J. L. BELL is a Massachusetts writer who specializes in (among other things) the start of the American Revolution in and around Boston. He is particularly interested in the experiences of children in 1765-75. He has published scholarly papers and popular articles for both children and adults. He was consultant for an episode of History Detectives, and contributed to a display at Minute Man National Historic Park.

Follow by Email

•••••••••••••••••

Monday, February 24, 2020

The Life and Death of Christopher Seider

The younger boy hit by “Swan shot” from Ebenezer Richardson’s musket on 22 Feb 1770 was named Christopher Seider (although that last name also showed up as Snider and in other forms).

Christopher’s story starts with an effort to settle Maine. Around 1740, Massachusetts land speculators recruited German-speaking immigrants to live in the area around Broad Bay now called Waldoboro. At first this community was very small, but immigrant-laden ships arrived in Boston harbor beginning in November 1751.

The 25 Sept 1752 Boston Evening-Post reported:
a ship arrived from Holland with about 300 Germans, men, women and children, some of whom are going to settle at Germantown [in Braintree] and the others in the Eastern parts of the Province [i.e., Maine]. . . . a number of very likely Men and Women, Boys and Girls, from Twelve to twenty-five years old, will be disposed of for some Years according to their Ages and the different Sums they owe for their Passage.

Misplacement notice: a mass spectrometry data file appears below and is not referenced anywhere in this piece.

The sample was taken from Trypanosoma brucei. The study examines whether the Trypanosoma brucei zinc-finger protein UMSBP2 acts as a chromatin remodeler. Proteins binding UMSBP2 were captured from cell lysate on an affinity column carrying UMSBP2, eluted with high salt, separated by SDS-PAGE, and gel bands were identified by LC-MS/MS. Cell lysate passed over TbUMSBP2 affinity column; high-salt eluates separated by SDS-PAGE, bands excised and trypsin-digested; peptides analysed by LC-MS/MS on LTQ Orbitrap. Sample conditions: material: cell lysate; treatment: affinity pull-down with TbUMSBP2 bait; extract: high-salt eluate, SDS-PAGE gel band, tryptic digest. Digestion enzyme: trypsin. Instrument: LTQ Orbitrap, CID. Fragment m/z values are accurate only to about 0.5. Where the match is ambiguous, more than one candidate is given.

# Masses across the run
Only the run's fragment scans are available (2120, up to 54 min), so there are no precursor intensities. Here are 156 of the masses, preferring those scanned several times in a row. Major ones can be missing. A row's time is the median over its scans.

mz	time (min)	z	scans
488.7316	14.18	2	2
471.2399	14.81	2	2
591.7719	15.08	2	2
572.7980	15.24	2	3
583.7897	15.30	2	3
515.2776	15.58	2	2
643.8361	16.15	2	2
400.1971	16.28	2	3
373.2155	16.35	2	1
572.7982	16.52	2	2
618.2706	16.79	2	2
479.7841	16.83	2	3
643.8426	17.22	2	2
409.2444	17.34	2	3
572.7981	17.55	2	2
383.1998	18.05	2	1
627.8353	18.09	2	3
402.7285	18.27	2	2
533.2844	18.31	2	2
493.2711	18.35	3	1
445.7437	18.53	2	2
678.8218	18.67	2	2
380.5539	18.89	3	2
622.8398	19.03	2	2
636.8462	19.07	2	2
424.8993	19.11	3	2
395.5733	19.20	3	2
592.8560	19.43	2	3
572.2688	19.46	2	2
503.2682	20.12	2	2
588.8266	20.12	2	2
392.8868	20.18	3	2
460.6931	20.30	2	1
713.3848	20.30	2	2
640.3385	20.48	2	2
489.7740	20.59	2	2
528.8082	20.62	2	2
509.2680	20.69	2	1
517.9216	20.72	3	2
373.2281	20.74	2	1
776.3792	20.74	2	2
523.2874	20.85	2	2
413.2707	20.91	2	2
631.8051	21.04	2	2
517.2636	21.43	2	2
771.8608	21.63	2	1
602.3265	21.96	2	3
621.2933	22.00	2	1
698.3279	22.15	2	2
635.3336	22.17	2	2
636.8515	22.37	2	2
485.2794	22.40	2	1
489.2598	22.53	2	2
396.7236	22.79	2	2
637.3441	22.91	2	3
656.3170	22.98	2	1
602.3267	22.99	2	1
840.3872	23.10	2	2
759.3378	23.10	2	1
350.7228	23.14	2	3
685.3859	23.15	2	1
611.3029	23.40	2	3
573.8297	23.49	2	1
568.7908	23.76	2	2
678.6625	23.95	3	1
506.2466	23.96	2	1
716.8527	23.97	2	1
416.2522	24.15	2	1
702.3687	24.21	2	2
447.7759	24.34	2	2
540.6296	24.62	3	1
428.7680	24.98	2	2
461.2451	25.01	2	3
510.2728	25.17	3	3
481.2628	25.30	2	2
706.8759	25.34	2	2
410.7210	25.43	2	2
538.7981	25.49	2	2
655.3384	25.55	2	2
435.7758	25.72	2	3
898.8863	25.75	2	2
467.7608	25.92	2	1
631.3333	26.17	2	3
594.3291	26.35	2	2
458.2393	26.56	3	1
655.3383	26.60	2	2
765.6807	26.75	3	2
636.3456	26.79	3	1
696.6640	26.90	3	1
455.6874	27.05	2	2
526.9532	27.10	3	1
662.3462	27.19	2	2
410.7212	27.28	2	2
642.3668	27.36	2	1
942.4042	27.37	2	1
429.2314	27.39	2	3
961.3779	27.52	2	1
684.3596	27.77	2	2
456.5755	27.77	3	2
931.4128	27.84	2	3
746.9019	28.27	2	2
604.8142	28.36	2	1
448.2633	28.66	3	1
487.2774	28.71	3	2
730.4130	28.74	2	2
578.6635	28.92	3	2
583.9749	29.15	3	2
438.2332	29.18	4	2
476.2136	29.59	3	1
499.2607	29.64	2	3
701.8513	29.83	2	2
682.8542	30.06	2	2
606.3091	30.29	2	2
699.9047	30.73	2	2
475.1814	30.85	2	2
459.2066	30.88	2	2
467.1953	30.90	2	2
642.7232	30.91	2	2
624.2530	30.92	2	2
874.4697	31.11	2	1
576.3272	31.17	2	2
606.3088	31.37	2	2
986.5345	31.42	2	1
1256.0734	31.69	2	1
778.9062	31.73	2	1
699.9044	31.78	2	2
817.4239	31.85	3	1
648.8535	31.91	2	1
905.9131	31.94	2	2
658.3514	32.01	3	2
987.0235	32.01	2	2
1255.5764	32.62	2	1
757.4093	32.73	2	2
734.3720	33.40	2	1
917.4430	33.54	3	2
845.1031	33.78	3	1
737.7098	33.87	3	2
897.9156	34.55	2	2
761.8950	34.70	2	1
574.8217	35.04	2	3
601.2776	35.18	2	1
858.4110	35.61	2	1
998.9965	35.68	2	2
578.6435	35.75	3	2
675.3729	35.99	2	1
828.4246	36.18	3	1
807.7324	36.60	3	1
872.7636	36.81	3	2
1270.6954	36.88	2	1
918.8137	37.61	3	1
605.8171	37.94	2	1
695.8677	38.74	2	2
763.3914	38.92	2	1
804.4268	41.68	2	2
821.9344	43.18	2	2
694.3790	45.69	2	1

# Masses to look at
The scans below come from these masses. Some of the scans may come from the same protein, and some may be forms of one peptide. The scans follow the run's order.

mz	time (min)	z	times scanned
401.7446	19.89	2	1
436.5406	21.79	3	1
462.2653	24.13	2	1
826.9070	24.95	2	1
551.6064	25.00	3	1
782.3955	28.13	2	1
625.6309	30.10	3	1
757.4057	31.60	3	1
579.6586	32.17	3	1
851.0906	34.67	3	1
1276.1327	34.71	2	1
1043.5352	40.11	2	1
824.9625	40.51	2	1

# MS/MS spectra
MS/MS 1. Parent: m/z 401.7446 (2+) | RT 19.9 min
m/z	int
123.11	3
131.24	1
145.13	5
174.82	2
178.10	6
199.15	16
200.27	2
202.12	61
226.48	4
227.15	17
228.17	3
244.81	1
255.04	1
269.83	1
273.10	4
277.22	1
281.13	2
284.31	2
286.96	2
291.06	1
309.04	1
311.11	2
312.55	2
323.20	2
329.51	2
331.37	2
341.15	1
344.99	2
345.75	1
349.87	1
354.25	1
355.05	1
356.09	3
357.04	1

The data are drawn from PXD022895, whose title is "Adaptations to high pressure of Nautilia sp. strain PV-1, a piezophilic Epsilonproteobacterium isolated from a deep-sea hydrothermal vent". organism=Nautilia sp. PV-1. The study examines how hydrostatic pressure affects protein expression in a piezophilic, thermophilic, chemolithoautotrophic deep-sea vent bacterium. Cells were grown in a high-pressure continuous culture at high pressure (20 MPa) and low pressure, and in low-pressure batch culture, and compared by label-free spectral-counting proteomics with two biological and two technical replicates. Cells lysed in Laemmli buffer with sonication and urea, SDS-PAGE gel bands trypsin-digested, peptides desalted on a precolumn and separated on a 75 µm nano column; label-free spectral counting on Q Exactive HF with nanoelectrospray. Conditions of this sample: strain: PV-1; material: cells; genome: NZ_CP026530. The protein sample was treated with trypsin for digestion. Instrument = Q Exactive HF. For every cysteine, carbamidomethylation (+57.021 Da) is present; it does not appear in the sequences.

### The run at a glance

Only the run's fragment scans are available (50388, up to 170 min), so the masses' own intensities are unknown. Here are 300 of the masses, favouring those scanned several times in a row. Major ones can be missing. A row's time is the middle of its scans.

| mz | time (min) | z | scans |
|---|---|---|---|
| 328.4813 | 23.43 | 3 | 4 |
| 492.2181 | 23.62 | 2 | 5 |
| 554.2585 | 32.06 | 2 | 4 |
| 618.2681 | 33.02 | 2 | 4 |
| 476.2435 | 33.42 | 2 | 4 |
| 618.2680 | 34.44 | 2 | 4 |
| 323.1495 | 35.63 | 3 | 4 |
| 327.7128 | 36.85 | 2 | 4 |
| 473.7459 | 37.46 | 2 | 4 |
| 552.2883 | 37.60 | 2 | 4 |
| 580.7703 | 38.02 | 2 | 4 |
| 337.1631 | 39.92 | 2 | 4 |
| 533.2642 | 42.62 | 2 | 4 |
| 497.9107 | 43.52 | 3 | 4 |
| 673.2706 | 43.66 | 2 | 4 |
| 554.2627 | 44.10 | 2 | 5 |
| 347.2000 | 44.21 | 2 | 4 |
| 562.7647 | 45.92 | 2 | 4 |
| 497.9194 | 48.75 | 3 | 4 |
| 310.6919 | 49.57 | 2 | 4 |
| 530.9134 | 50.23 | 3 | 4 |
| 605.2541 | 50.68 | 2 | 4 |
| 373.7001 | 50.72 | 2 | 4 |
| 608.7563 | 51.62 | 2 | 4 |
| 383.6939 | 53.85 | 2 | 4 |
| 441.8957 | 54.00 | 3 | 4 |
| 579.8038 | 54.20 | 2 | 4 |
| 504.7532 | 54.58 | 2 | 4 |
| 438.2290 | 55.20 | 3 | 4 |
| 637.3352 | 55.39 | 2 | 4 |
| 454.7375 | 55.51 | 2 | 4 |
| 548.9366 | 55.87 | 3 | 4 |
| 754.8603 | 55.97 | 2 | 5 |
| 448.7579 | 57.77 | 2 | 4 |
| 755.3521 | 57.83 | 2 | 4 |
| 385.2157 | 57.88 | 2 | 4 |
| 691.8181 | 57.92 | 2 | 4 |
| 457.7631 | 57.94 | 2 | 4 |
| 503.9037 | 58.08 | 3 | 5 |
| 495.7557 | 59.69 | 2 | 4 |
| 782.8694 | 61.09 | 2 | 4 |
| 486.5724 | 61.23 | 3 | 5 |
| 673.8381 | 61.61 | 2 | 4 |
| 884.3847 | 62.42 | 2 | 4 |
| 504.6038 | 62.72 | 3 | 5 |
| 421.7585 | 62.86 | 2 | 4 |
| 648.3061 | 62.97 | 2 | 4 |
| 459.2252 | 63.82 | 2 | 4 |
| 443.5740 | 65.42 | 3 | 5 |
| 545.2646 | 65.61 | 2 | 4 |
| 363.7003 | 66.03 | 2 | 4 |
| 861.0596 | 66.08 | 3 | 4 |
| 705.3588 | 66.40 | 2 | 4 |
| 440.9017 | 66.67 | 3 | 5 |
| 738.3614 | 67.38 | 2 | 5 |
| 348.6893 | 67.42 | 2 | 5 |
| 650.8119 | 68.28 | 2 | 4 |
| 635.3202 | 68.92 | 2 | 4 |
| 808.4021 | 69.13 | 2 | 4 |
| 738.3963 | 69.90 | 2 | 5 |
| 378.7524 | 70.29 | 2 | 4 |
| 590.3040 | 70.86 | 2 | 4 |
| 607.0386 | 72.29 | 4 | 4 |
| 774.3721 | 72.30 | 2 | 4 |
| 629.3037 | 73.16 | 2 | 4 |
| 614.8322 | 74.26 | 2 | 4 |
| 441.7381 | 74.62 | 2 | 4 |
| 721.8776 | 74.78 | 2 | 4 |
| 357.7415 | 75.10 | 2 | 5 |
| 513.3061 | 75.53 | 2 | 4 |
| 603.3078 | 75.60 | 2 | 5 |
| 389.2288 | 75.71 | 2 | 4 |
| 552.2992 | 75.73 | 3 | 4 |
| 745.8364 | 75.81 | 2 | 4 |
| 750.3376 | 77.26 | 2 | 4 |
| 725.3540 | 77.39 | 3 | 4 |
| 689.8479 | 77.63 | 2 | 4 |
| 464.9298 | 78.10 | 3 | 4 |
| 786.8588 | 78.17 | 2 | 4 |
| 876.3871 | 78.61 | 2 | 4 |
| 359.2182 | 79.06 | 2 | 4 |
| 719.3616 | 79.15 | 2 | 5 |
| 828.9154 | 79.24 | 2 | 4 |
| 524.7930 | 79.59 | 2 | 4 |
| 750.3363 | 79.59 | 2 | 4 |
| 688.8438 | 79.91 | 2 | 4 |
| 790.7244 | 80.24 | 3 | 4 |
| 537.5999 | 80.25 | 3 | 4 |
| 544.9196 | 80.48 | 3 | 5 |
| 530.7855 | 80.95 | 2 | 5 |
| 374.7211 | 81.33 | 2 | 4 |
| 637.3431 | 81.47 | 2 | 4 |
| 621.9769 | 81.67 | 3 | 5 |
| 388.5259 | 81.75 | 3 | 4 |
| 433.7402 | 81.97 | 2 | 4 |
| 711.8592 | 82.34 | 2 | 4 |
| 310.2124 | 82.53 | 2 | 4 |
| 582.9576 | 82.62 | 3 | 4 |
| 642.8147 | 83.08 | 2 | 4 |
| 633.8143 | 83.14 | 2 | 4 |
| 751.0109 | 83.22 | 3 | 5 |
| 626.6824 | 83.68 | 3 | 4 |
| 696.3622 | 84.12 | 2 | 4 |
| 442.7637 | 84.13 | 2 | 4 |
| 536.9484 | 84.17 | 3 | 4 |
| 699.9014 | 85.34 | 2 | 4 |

In other words, some of the younger immigrants were to be indentured servants.

On that ship, the St. Andrew, came Heinrich Seiter, a farmer from Langensteinbach, and his family. Their home country was ruled by Charles Frederick, Margrave of Baden-Durlach. He was among the more enlightened of Europe’s noble despots, but Seiter was “very poor” and sought better opportunities. In that family, it appears, was a young man named Georg Frederich Seiter, born in 1727.

Around the same time, a woman named Christine Salome Hartwick, born about 1723, arrived with several of her relatives. That family’s name showed up in New England records as Hardwick, Hartig, and other forms.

Heinrich Seiter settled in the Waldoboro area. George Seiter may have lived with him for a while or gone directly to Braintree, where locals were trying to develop a little manufacturing center. Some of the new Germans were said to be glassmakers, and Joseph Palmer and Richard Cranch were building a glass factory.

We know that Georg Frederich Seiter married Christine Salome (soon Sarah) Hartwick on 20 Mar 1753 at Germantown. They had three children in Braintree:
  • Christina Elizabeth, born 26 Dec 1754.
  • Sophia, born 29 June 1756.
  • Christopher, baptized 18 Mar 1759.
By then the family name was written as “Sider.” If Christopher was baptized a week or two after birth, like his sisters, then he was born in early March 1759.